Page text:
Mentions: The BBB is an effectively protective structure, which is mainly composed of endothelial cells, astrocytes, and pericytes [37]. The endothelial cells are connected with each other through complicated tight junctions, while the connections are supported by the astrocytes and pericytes. On account of this sophisticated structure, only specific substances with small size or low-molecular weight (MW) could be allowed to pass through the BBB by means of three main transport patterns (passive diffusion, active transport, and endocytosis). In another word, BBB is capable of protecting the healthy and functional CNS from being affected by harmful chemicals, toxins, and drugs in the circulatory system. Whereas, NPs possess unique chemical–physical characteristics and tiny size which make them be similar to biomolecule. Therefore, they are able to pass through the BBB and enter into the CNS [38–40] (Fig. 1). On the other hand, the permeability of BBB can be altered by NPs, which could assist in influx of exogenous substances into the brain. As a result, NPs induced inflammation, edema, and cell injury or even cell death in brain regions.Fig. 1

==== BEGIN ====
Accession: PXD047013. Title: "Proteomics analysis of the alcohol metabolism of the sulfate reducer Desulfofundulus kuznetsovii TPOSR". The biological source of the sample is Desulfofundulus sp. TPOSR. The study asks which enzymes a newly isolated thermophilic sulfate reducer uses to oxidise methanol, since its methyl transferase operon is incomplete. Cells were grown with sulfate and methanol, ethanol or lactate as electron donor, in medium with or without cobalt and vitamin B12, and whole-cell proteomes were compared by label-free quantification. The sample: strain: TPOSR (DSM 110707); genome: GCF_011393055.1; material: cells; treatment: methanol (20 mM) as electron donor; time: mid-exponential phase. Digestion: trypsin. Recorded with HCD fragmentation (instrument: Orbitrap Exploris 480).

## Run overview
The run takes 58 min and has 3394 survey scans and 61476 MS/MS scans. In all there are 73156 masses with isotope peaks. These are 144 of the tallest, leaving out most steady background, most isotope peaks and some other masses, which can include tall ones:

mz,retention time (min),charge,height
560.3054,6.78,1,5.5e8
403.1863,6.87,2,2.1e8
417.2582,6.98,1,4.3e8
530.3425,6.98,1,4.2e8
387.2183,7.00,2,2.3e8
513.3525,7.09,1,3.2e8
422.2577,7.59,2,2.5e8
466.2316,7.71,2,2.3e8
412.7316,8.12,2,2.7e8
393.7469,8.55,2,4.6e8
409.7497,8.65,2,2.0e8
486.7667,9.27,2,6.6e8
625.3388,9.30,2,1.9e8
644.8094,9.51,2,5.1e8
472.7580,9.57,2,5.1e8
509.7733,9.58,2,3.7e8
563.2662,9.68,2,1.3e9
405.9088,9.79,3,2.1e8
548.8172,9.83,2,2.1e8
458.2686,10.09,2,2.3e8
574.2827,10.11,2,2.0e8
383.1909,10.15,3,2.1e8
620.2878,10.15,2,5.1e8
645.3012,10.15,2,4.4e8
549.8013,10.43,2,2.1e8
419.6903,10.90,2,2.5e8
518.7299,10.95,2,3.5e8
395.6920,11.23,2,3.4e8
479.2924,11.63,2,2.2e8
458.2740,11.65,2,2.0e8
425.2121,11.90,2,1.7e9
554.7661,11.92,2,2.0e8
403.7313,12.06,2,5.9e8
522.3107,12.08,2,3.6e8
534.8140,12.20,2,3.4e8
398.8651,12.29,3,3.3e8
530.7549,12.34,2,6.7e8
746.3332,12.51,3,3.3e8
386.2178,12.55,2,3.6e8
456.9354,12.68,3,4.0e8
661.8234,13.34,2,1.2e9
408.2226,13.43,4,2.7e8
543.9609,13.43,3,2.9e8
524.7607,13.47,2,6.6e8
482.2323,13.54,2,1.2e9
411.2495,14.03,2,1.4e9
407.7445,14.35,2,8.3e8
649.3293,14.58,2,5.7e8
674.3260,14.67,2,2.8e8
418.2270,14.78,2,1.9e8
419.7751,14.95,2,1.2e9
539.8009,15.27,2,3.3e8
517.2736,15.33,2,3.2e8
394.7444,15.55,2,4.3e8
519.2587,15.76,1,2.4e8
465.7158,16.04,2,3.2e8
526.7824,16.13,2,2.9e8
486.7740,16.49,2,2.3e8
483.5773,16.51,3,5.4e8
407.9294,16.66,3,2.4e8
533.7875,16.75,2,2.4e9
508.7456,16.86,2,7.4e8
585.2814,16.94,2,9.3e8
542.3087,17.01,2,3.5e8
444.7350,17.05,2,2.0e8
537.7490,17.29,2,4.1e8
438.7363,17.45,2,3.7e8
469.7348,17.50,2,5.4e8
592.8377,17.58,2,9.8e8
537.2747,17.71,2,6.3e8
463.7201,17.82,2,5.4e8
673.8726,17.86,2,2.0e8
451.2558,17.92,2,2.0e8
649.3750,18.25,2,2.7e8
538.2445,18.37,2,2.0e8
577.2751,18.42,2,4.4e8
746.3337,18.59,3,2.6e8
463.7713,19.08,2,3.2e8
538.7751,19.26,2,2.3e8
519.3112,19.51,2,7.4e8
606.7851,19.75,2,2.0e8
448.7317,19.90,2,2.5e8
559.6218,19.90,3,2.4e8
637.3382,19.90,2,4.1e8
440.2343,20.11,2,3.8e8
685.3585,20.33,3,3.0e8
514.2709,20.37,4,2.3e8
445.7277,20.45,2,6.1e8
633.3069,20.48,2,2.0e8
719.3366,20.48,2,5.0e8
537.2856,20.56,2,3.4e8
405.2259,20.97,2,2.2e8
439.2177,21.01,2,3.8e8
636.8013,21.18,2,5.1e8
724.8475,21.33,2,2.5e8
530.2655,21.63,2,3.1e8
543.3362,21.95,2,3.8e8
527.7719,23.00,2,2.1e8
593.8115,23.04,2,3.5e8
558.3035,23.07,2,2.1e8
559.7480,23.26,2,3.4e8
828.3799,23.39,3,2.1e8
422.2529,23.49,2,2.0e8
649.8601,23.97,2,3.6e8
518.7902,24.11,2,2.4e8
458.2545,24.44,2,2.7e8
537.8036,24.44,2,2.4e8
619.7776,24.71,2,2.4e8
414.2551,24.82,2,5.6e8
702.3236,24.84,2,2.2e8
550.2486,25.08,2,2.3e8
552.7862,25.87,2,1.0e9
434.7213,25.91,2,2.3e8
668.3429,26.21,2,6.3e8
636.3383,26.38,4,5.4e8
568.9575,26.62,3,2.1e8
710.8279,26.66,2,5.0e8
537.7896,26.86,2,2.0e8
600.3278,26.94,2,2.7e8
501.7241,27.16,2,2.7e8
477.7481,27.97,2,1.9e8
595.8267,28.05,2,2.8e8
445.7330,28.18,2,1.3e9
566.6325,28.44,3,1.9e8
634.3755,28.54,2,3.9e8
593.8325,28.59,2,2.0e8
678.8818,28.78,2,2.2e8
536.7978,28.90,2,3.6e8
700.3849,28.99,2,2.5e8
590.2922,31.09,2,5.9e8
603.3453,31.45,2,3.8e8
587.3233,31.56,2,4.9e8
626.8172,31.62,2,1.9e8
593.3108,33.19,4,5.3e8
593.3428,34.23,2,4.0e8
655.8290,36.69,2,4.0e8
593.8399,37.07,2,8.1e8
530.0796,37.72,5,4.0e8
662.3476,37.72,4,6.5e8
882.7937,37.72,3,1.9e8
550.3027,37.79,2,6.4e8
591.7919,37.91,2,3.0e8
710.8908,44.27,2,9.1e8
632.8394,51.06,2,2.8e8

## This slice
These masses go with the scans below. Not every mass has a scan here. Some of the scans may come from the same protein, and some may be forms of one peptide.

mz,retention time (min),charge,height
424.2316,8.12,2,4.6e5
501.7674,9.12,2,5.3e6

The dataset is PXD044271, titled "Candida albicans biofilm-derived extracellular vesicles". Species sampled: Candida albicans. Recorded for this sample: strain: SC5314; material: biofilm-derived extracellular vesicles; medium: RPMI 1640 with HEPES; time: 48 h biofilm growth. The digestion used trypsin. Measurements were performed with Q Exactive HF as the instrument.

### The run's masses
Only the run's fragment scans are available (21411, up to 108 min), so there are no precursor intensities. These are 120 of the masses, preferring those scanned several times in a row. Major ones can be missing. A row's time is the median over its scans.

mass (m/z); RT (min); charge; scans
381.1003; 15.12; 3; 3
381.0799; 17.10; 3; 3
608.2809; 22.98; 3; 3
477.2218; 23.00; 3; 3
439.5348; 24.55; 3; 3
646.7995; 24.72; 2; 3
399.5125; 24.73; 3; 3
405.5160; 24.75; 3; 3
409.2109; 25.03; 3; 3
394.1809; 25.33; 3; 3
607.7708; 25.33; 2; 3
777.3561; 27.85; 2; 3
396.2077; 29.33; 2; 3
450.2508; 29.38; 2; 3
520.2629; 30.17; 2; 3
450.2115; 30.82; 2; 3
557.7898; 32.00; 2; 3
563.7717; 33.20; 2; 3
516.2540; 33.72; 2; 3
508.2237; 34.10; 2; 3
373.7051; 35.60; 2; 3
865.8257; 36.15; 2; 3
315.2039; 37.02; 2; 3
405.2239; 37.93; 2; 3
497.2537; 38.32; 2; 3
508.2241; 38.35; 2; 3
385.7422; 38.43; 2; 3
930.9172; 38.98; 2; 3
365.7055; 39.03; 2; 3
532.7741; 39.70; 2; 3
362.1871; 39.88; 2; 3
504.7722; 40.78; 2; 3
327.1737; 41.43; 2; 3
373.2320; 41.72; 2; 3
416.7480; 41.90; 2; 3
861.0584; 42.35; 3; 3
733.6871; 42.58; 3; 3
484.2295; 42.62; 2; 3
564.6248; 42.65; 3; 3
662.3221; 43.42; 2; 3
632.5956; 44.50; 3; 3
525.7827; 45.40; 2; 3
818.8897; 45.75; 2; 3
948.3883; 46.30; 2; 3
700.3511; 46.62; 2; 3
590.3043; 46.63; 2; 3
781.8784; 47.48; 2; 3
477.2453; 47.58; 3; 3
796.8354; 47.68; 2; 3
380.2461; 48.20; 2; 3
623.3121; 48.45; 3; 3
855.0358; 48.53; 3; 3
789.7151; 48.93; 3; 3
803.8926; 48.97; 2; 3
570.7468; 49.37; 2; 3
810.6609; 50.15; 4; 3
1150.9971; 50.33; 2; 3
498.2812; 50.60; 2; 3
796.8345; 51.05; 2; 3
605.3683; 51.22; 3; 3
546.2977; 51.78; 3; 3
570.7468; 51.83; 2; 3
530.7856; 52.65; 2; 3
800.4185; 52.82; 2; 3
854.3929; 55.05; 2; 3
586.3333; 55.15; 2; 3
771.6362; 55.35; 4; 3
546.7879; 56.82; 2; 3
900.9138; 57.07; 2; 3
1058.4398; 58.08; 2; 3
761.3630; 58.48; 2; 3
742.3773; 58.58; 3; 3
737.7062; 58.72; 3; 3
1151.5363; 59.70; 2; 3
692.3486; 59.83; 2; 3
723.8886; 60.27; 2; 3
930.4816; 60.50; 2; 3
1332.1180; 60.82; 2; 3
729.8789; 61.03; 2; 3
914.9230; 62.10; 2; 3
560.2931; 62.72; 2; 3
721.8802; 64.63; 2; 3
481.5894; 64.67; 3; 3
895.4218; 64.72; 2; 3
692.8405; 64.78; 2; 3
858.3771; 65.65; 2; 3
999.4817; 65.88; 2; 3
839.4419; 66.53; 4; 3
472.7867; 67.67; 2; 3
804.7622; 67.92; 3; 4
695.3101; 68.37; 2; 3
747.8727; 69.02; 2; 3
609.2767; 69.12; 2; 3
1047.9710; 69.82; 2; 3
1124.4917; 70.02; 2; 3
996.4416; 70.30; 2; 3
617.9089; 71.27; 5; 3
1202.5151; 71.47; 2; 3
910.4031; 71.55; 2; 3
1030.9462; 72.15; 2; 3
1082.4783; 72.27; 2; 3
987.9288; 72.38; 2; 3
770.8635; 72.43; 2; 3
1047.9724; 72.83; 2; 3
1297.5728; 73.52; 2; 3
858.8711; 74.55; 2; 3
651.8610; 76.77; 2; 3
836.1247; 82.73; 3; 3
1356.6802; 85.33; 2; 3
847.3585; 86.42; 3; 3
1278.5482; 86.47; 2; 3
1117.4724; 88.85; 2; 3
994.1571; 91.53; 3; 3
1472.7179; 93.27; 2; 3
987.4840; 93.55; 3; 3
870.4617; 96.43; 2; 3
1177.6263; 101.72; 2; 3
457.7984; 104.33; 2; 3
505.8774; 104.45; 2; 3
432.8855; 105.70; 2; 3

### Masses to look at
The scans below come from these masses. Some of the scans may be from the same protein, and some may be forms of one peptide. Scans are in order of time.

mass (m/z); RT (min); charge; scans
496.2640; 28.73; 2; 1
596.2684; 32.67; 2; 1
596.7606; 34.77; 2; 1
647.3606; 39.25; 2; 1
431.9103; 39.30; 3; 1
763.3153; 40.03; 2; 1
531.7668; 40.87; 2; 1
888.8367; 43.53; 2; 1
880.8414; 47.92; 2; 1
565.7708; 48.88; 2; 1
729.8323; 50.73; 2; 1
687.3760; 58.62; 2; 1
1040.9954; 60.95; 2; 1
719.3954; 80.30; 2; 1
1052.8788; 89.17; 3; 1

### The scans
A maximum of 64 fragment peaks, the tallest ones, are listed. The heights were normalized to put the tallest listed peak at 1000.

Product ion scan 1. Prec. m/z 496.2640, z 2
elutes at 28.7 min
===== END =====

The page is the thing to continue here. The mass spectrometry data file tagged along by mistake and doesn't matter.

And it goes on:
Bottom Line: However, little is known about their potential exposure and neurotoxic effects.The recognition ability, spatial memory, and learning ability of TiO2 NPs-treated rodents were significantly impaired, which meant that accumulation of TiO2 NPs in the brain could lead to neurodegeneration.However, conclusions obtained from those studies were not consistent with each other as researchers may choose different experimental parameters, including administration ways, dosage, size, and crystal structure of TiO2 NPs.

View Article: PubMed Central - PubMed

Affiliation: Guizhou Provincial People's Hospital, Guiyang, 550002, China, 17055224@qq.com.

ABSTRACT